After a particularly jam-packed and dramatic week, Donald Trump appears at a fundraiser in Rhode Island on Friday, then journeys to Detroit on Saturday for a meeting with a local pastor and his congregation about the city’s troubling community issues. He’s got a rally in North Carolina , but that’s not until Tuesday — though his schedule could always change at any moment. Running mate Gov. Mike Pence will be among the Tar Heels on Saturday, however, hosting a rally in Fayetteville.

Libertarian Gary Johnson will be in the heartland in the meantime, touring Iowa with running mate William Weld, culminating with a rally in Des Moines which bears the pair’s jaunty campaign theme: “You in?”


For sale: Former Donald Trump mansion, built in opulent Greek Revival-style, on one acre in Beverly Hills, California. Custom made for the future Republican nominee in 1981; 11 bedrooms, 12 baths; 14,991 square feet. Granite and marble foyers, baths, kitchen; crystal chandeliers, 12 exterior columns, multiple formal rooms, elevator, regulation tennis courts and pool, terraces, intricate landscaping, fountains, city views. Mr. Trump still owns the property next door. Priced at $29 million through Compass.com; find the home here.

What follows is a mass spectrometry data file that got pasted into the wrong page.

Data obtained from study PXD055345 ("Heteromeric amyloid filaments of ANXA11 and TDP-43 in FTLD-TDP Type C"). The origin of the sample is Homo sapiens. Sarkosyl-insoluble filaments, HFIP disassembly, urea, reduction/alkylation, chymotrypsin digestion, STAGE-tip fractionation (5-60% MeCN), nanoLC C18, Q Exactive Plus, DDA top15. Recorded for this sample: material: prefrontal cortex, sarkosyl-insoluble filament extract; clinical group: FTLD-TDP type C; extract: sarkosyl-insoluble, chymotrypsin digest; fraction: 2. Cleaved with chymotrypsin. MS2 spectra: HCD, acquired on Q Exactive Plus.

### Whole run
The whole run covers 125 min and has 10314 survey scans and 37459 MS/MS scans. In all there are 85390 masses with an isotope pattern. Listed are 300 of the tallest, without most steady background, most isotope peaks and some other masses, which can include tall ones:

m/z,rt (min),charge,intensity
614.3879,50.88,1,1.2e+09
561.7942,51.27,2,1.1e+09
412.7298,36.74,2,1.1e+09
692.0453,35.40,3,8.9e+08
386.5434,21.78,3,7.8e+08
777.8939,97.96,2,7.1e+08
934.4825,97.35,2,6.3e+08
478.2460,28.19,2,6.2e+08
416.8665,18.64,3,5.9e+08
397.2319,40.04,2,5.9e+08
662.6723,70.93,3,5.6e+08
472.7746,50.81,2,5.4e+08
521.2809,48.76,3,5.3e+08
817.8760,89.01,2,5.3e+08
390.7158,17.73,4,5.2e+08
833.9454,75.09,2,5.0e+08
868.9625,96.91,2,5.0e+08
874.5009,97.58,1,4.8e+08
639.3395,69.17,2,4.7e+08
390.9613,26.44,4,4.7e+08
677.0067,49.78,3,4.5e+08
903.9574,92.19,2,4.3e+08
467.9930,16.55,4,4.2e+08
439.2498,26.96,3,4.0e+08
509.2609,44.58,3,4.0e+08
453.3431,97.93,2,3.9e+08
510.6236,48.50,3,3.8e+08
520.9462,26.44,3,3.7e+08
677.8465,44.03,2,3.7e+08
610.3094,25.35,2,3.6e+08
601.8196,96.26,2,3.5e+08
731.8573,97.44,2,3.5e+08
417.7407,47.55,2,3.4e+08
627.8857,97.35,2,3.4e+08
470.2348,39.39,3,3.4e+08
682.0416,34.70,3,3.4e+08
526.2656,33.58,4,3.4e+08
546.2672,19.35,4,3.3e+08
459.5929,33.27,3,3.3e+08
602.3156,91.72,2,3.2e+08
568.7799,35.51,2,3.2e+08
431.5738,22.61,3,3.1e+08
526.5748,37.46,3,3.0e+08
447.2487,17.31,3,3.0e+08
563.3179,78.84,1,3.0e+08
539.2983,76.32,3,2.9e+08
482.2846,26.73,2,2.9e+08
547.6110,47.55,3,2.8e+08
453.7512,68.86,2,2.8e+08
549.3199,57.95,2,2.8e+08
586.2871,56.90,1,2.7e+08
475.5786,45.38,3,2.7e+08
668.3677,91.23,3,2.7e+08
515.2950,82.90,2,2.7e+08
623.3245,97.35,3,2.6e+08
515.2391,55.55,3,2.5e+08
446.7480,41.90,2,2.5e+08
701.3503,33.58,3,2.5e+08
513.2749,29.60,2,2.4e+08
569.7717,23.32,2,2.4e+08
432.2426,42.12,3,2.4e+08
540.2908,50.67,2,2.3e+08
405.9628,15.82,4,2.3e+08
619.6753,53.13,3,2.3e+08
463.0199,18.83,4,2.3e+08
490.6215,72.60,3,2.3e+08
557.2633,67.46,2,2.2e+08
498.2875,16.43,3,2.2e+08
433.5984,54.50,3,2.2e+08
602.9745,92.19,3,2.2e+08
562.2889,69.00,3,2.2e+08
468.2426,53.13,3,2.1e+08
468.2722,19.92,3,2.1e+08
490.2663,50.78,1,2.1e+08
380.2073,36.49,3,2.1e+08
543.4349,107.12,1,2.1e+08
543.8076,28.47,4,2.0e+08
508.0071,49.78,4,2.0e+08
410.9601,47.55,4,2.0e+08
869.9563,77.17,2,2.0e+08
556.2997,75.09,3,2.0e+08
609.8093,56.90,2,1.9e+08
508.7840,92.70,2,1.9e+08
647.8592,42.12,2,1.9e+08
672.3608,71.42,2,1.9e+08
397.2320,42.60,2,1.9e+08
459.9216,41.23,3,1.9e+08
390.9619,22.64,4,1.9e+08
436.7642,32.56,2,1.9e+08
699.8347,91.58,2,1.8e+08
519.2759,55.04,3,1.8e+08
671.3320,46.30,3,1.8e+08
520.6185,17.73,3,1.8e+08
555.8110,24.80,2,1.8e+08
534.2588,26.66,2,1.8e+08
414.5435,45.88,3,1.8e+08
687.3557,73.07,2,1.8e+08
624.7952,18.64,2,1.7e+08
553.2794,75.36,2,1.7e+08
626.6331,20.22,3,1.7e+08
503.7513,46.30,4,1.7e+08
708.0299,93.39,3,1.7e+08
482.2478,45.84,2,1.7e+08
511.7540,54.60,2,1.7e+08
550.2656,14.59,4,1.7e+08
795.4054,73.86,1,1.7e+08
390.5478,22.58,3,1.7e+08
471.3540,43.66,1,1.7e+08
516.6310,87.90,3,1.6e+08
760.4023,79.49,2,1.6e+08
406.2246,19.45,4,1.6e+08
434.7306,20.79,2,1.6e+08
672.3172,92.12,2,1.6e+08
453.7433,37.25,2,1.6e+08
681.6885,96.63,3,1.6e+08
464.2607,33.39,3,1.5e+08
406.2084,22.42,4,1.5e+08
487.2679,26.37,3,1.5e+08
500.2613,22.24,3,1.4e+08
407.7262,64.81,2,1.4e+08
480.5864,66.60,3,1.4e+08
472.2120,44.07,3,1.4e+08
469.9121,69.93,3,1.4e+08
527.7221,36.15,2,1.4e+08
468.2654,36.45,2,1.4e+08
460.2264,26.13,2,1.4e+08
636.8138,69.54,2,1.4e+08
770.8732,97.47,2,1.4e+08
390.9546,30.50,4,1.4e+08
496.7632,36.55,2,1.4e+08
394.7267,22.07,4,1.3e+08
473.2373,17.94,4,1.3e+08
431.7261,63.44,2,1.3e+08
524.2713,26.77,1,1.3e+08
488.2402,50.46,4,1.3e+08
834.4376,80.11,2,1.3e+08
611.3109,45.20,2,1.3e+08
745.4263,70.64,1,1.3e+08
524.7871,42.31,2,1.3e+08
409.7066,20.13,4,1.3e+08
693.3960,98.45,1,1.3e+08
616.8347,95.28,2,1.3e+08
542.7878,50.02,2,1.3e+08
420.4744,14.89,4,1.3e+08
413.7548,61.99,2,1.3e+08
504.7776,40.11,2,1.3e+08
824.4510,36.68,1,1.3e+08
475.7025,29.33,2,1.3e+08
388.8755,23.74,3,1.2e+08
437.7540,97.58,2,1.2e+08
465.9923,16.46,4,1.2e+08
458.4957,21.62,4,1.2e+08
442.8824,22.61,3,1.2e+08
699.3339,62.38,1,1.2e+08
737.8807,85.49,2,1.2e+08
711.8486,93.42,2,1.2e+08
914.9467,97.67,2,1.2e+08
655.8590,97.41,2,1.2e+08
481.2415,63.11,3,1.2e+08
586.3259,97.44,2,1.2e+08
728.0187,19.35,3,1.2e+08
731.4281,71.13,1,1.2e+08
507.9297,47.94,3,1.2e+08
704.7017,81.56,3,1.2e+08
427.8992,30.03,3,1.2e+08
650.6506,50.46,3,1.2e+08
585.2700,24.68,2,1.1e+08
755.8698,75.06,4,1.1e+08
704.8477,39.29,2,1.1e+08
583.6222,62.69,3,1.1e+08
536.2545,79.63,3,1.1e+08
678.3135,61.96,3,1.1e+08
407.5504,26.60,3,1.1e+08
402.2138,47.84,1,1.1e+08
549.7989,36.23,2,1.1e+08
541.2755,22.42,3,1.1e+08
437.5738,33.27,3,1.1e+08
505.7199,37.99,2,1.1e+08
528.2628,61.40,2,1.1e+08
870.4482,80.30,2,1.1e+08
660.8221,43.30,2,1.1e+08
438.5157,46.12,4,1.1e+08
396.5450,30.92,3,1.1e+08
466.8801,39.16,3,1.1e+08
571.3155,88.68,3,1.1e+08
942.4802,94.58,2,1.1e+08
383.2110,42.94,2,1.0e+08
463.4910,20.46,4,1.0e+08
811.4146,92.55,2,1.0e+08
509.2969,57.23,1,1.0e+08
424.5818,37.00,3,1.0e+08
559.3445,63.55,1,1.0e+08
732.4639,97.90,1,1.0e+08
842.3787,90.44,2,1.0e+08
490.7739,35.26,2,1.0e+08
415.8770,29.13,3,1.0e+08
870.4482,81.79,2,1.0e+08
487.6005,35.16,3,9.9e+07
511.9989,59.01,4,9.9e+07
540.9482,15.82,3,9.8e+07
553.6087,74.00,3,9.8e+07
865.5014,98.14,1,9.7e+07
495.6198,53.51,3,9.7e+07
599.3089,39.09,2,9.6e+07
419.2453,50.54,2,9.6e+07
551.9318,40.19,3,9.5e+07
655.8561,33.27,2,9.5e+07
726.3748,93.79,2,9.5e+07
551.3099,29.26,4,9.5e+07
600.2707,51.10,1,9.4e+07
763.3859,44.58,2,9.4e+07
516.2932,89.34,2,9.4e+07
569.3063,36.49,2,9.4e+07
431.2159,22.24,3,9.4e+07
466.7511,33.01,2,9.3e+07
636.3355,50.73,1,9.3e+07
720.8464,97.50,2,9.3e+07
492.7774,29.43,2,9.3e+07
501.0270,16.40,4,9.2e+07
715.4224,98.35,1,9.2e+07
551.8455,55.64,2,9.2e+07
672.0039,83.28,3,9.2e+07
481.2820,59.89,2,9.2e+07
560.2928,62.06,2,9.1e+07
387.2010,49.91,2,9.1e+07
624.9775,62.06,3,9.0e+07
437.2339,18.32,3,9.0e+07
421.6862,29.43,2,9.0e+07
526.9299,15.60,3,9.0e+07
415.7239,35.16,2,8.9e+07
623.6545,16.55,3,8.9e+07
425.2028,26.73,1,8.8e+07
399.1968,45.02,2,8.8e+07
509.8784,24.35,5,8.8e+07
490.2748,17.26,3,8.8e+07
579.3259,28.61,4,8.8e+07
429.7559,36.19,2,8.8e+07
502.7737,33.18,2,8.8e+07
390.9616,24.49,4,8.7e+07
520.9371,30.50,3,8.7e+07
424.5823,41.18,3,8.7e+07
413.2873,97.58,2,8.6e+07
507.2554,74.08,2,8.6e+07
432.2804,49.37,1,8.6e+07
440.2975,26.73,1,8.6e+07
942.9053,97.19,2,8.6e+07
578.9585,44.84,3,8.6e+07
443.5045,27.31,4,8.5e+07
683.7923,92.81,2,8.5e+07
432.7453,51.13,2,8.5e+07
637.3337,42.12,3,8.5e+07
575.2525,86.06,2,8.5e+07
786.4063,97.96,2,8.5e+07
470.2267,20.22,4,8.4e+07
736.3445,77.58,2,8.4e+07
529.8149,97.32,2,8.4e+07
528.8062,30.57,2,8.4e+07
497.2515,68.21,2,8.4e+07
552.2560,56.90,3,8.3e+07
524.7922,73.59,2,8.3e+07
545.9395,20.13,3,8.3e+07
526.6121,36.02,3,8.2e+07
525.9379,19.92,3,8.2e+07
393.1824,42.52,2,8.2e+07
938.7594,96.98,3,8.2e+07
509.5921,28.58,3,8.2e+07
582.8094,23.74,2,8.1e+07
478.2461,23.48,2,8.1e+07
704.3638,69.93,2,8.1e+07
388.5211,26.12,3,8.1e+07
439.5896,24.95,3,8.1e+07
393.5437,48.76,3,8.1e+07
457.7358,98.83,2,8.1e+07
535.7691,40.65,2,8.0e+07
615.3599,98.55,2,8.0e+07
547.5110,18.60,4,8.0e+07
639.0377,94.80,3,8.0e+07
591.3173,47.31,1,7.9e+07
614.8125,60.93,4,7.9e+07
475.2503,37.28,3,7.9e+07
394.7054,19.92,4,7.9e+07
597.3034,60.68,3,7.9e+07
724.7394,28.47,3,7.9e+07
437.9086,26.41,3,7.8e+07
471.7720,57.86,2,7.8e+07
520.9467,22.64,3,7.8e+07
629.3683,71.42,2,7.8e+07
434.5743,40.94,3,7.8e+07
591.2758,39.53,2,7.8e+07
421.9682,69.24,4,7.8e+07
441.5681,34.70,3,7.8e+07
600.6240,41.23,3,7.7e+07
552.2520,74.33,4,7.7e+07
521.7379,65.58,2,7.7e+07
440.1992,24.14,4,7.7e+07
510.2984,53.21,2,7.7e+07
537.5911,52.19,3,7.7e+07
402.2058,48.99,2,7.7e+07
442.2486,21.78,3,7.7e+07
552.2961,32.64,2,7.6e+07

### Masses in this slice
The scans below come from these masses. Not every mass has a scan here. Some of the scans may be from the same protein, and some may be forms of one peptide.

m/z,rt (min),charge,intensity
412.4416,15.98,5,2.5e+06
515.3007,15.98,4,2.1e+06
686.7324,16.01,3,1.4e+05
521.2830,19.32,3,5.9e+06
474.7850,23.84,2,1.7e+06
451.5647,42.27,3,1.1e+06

77 percent of U.S. voters agree that people must show a valid state or federal photo ID to prove U.S. citizenship before they vote; 94 percent of Republicans, 79 percent of independents and 61 percent of Democrats agree.

63 percent of Americans do not think that the 2016 presidential election is “rigged”; 56 percent of Republicans, 54 percent of independents and 74 percent agree.

23 percent overall say the election is “rigged for Hillary Clinton“; 34 percent of Republicans, 30 percent of independents and 10 percent of Democrats agree.

5 percent say the election is rigged for Donald Trump; 1 percent of Republicans, 2 percent of independents and 10 percent of Democrats agree.

4 percent say the election is rigged, but they don’t know in whose favor; 3 percent of Republicans, 6 percent of independents and 3 percent of Democrats agree.

Source: A Fox News poll of 1,011 registered U.S. voters conducted August 28 to 30.

Nitpicking, polite applause to [email protected]